The Recovery that isn’t. (Friday, Oct 2nd 2009) from Peter Schiff.
“Today’s weaker-than-expected report on non-farm payrolls revealed that employers shed 263,000 jobs in September. The losses propelled the headline unemployment rate to a 26-year high of 9.8%. U6, the Bureau of Labor Statistics’ most complete measure of unemployment, has risen to a dismal 17%. This figure includes those people who want to work full time, but have simply given up looking, or who have accepted part-time work in the interim. As it is similar to the methodology used during the Great Depression, U6 offers better historical perspective on the severity of our current crisis.”
And here the latest high profile commentary about the +6-month global stock market rally, Nouriel Roubini; “[S]tock and commodity markets may drop in coming months as the gradual pace of the economic recovery disappoints investors.
“Markets have gone up too much, too soon, too fast,” Roubini said in an interview in Istanbul on Oct. 3. “I see the risk of a correction, especially when the markets now realize that the recovery is not rapid and V-shaped, but more like U- shaped. That might be in the fourth quarter or the first quarter of next year.”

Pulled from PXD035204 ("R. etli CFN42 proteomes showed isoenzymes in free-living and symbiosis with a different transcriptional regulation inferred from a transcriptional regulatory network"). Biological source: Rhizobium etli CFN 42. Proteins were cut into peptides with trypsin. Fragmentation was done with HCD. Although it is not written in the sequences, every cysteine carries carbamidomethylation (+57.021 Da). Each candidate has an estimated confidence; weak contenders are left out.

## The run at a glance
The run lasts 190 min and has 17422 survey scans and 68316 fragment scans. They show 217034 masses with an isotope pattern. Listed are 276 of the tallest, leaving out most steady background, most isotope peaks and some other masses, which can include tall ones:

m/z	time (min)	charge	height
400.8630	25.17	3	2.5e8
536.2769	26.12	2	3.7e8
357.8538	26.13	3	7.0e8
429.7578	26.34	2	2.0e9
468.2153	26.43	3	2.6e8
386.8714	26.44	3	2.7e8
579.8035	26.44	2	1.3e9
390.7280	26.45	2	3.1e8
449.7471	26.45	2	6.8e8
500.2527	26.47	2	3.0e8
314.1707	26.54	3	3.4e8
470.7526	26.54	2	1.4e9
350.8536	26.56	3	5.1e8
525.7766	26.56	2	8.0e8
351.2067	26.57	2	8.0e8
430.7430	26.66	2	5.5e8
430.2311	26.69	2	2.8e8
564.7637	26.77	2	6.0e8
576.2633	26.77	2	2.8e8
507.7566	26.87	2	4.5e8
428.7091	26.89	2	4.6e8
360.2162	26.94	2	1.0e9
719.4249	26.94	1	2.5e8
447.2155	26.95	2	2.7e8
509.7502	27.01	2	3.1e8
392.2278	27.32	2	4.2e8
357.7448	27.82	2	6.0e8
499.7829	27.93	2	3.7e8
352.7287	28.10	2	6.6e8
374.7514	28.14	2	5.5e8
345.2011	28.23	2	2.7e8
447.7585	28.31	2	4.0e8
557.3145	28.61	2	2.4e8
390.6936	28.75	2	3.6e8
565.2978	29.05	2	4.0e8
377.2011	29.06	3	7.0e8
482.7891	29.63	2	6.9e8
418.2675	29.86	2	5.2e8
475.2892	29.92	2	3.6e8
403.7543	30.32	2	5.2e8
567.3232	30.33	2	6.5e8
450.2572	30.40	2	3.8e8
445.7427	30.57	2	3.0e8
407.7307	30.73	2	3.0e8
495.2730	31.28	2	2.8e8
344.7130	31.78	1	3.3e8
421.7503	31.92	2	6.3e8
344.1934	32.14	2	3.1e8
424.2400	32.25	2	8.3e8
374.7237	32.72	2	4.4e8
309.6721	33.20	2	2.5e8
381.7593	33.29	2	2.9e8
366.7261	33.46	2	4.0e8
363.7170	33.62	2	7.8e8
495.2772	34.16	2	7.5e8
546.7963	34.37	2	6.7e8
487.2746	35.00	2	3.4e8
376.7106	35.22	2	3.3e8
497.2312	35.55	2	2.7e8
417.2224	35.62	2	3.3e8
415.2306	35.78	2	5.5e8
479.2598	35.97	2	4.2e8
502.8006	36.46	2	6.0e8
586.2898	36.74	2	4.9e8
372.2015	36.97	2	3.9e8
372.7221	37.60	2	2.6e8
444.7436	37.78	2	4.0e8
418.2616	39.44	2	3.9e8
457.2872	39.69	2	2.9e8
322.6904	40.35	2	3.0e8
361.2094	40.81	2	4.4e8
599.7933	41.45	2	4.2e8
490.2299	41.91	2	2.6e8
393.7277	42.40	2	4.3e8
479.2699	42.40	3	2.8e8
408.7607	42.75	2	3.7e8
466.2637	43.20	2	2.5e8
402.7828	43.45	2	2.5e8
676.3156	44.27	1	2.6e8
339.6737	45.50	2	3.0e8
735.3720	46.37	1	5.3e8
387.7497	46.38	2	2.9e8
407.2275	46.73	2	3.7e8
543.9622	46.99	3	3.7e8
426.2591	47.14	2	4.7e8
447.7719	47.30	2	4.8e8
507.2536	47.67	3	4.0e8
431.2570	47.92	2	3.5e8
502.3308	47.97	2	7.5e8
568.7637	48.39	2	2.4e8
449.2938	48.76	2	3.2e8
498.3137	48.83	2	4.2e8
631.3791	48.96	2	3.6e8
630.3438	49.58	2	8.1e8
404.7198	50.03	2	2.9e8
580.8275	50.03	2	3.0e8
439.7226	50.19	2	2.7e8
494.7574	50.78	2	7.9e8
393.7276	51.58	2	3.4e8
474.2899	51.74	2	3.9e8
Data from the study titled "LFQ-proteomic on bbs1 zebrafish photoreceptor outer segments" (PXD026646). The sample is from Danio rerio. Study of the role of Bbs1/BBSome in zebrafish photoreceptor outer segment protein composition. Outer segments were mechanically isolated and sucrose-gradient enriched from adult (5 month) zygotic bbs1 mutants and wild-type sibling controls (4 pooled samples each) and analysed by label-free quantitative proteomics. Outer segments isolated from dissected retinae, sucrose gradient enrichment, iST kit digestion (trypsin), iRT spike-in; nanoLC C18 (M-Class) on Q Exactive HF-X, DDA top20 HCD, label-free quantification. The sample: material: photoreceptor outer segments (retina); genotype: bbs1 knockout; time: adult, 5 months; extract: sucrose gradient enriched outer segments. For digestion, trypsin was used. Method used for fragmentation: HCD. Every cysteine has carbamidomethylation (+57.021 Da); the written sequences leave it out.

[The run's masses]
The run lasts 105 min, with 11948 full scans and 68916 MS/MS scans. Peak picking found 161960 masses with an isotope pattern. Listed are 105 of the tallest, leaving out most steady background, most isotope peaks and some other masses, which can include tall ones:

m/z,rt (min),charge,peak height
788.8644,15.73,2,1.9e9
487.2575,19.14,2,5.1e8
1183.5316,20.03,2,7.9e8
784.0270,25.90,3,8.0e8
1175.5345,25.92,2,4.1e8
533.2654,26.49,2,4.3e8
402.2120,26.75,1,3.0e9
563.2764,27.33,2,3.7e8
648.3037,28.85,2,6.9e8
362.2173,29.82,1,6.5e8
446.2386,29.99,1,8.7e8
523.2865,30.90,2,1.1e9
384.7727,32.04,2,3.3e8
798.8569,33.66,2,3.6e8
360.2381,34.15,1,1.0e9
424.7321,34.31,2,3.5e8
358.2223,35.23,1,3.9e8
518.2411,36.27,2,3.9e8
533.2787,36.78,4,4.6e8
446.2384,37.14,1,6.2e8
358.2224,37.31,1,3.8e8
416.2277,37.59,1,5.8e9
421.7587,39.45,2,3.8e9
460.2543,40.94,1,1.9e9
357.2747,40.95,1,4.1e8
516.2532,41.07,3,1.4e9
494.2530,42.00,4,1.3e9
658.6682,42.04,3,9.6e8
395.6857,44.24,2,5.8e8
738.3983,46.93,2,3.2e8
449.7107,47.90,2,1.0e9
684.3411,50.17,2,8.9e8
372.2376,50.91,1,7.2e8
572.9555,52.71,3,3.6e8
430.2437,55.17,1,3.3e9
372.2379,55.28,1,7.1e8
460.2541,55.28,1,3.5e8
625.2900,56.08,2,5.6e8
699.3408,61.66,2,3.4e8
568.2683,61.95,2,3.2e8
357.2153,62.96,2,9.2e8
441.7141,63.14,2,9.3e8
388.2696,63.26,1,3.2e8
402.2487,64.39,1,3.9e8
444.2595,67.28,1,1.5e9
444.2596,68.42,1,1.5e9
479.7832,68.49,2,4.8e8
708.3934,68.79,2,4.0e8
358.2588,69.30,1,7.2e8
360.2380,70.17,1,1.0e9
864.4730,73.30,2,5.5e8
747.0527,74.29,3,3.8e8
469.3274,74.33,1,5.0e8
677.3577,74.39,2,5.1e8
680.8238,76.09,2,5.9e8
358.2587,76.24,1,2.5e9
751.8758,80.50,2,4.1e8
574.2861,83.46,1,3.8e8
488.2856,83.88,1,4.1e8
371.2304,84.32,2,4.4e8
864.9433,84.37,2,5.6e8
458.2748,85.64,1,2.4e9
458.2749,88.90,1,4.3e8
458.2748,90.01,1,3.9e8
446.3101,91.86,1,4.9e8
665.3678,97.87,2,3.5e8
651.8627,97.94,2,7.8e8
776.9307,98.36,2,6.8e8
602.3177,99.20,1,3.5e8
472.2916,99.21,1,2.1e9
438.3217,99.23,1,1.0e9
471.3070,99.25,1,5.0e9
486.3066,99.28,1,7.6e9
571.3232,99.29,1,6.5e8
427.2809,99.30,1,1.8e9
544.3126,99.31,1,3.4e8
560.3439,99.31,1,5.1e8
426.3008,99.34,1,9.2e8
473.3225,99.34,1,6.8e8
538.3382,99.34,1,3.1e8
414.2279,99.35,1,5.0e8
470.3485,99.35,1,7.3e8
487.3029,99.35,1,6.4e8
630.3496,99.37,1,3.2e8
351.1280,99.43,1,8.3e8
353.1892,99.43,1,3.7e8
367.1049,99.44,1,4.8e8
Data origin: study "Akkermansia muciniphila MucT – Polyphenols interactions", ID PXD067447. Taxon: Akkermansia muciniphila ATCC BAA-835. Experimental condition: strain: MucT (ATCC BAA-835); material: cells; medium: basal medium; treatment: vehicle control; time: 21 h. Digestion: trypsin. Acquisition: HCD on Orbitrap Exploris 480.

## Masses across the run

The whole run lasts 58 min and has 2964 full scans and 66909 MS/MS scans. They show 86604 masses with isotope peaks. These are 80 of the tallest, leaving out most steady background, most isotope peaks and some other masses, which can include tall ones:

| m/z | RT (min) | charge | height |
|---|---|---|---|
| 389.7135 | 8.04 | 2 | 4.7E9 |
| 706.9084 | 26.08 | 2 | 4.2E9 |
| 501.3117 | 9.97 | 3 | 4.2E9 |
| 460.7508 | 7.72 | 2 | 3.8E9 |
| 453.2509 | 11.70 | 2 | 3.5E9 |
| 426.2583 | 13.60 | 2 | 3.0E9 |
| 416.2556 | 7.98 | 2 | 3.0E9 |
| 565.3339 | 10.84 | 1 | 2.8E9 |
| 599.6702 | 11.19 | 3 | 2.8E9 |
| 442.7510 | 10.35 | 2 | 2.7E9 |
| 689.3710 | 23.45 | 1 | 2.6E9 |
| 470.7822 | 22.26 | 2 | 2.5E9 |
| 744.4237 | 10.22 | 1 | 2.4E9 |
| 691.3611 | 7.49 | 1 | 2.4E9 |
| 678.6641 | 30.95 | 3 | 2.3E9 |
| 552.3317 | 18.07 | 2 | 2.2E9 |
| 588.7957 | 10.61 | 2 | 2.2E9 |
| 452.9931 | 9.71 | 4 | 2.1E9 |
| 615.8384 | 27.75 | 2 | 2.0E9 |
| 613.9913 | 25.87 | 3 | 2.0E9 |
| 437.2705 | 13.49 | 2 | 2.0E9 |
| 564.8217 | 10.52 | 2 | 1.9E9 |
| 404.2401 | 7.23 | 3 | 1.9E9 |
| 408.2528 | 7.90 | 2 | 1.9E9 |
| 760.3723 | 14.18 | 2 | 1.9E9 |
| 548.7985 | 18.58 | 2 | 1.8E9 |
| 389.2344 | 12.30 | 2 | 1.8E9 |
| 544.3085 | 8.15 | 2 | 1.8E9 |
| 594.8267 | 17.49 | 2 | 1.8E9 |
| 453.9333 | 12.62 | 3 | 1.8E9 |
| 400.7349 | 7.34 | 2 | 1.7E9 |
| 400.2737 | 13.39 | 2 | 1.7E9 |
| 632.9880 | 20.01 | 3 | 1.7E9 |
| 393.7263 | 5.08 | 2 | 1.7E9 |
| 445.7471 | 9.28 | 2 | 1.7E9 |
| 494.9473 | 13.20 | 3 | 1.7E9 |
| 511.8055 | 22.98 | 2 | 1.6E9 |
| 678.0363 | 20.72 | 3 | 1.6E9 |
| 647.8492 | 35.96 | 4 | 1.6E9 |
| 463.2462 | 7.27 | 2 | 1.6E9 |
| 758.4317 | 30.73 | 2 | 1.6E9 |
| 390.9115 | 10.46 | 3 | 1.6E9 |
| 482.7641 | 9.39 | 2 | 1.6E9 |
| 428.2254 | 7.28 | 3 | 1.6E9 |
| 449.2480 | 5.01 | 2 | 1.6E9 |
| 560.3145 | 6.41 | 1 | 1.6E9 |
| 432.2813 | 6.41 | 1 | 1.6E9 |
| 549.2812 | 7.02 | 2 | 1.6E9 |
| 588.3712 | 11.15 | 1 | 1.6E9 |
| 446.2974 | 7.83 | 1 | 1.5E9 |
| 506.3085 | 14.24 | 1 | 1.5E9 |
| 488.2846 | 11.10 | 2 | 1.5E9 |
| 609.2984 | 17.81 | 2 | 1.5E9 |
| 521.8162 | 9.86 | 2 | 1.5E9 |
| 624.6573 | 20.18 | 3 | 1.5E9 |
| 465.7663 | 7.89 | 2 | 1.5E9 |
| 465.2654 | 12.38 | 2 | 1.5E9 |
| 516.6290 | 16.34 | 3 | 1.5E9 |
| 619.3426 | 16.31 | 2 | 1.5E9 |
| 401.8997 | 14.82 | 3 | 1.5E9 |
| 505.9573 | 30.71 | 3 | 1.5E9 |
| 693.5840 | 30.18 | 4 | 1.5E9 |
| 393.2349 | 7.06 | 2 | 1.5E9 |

And The Economist is even tracking the bears in its latest edition from Oct 1st 2009; “In general, the bears take the line that the unprecedented actions of governments and central banks (enormous fiscal deficits, near-zero interest rates and “quantitative easing”) may have jolted the global economy temporarily into life, but they have not resolved the underlying causes of the mess. In particular, they worry that consumers and companies remain excessively indebted, and that deleveraging will quickly stamp out any recovery.
[A]uthorities’ tactics are eventually doomed to failure. “You cannot print your way to prosperity,” he says [Bill Fleckenstein from Fleckenstein Capital]. In that sentence, he sums up the bearish case.”
And even business leaders begin to acknowledge the underlying problems of this recession and the phony strategies to bring this or that economic indicator back up.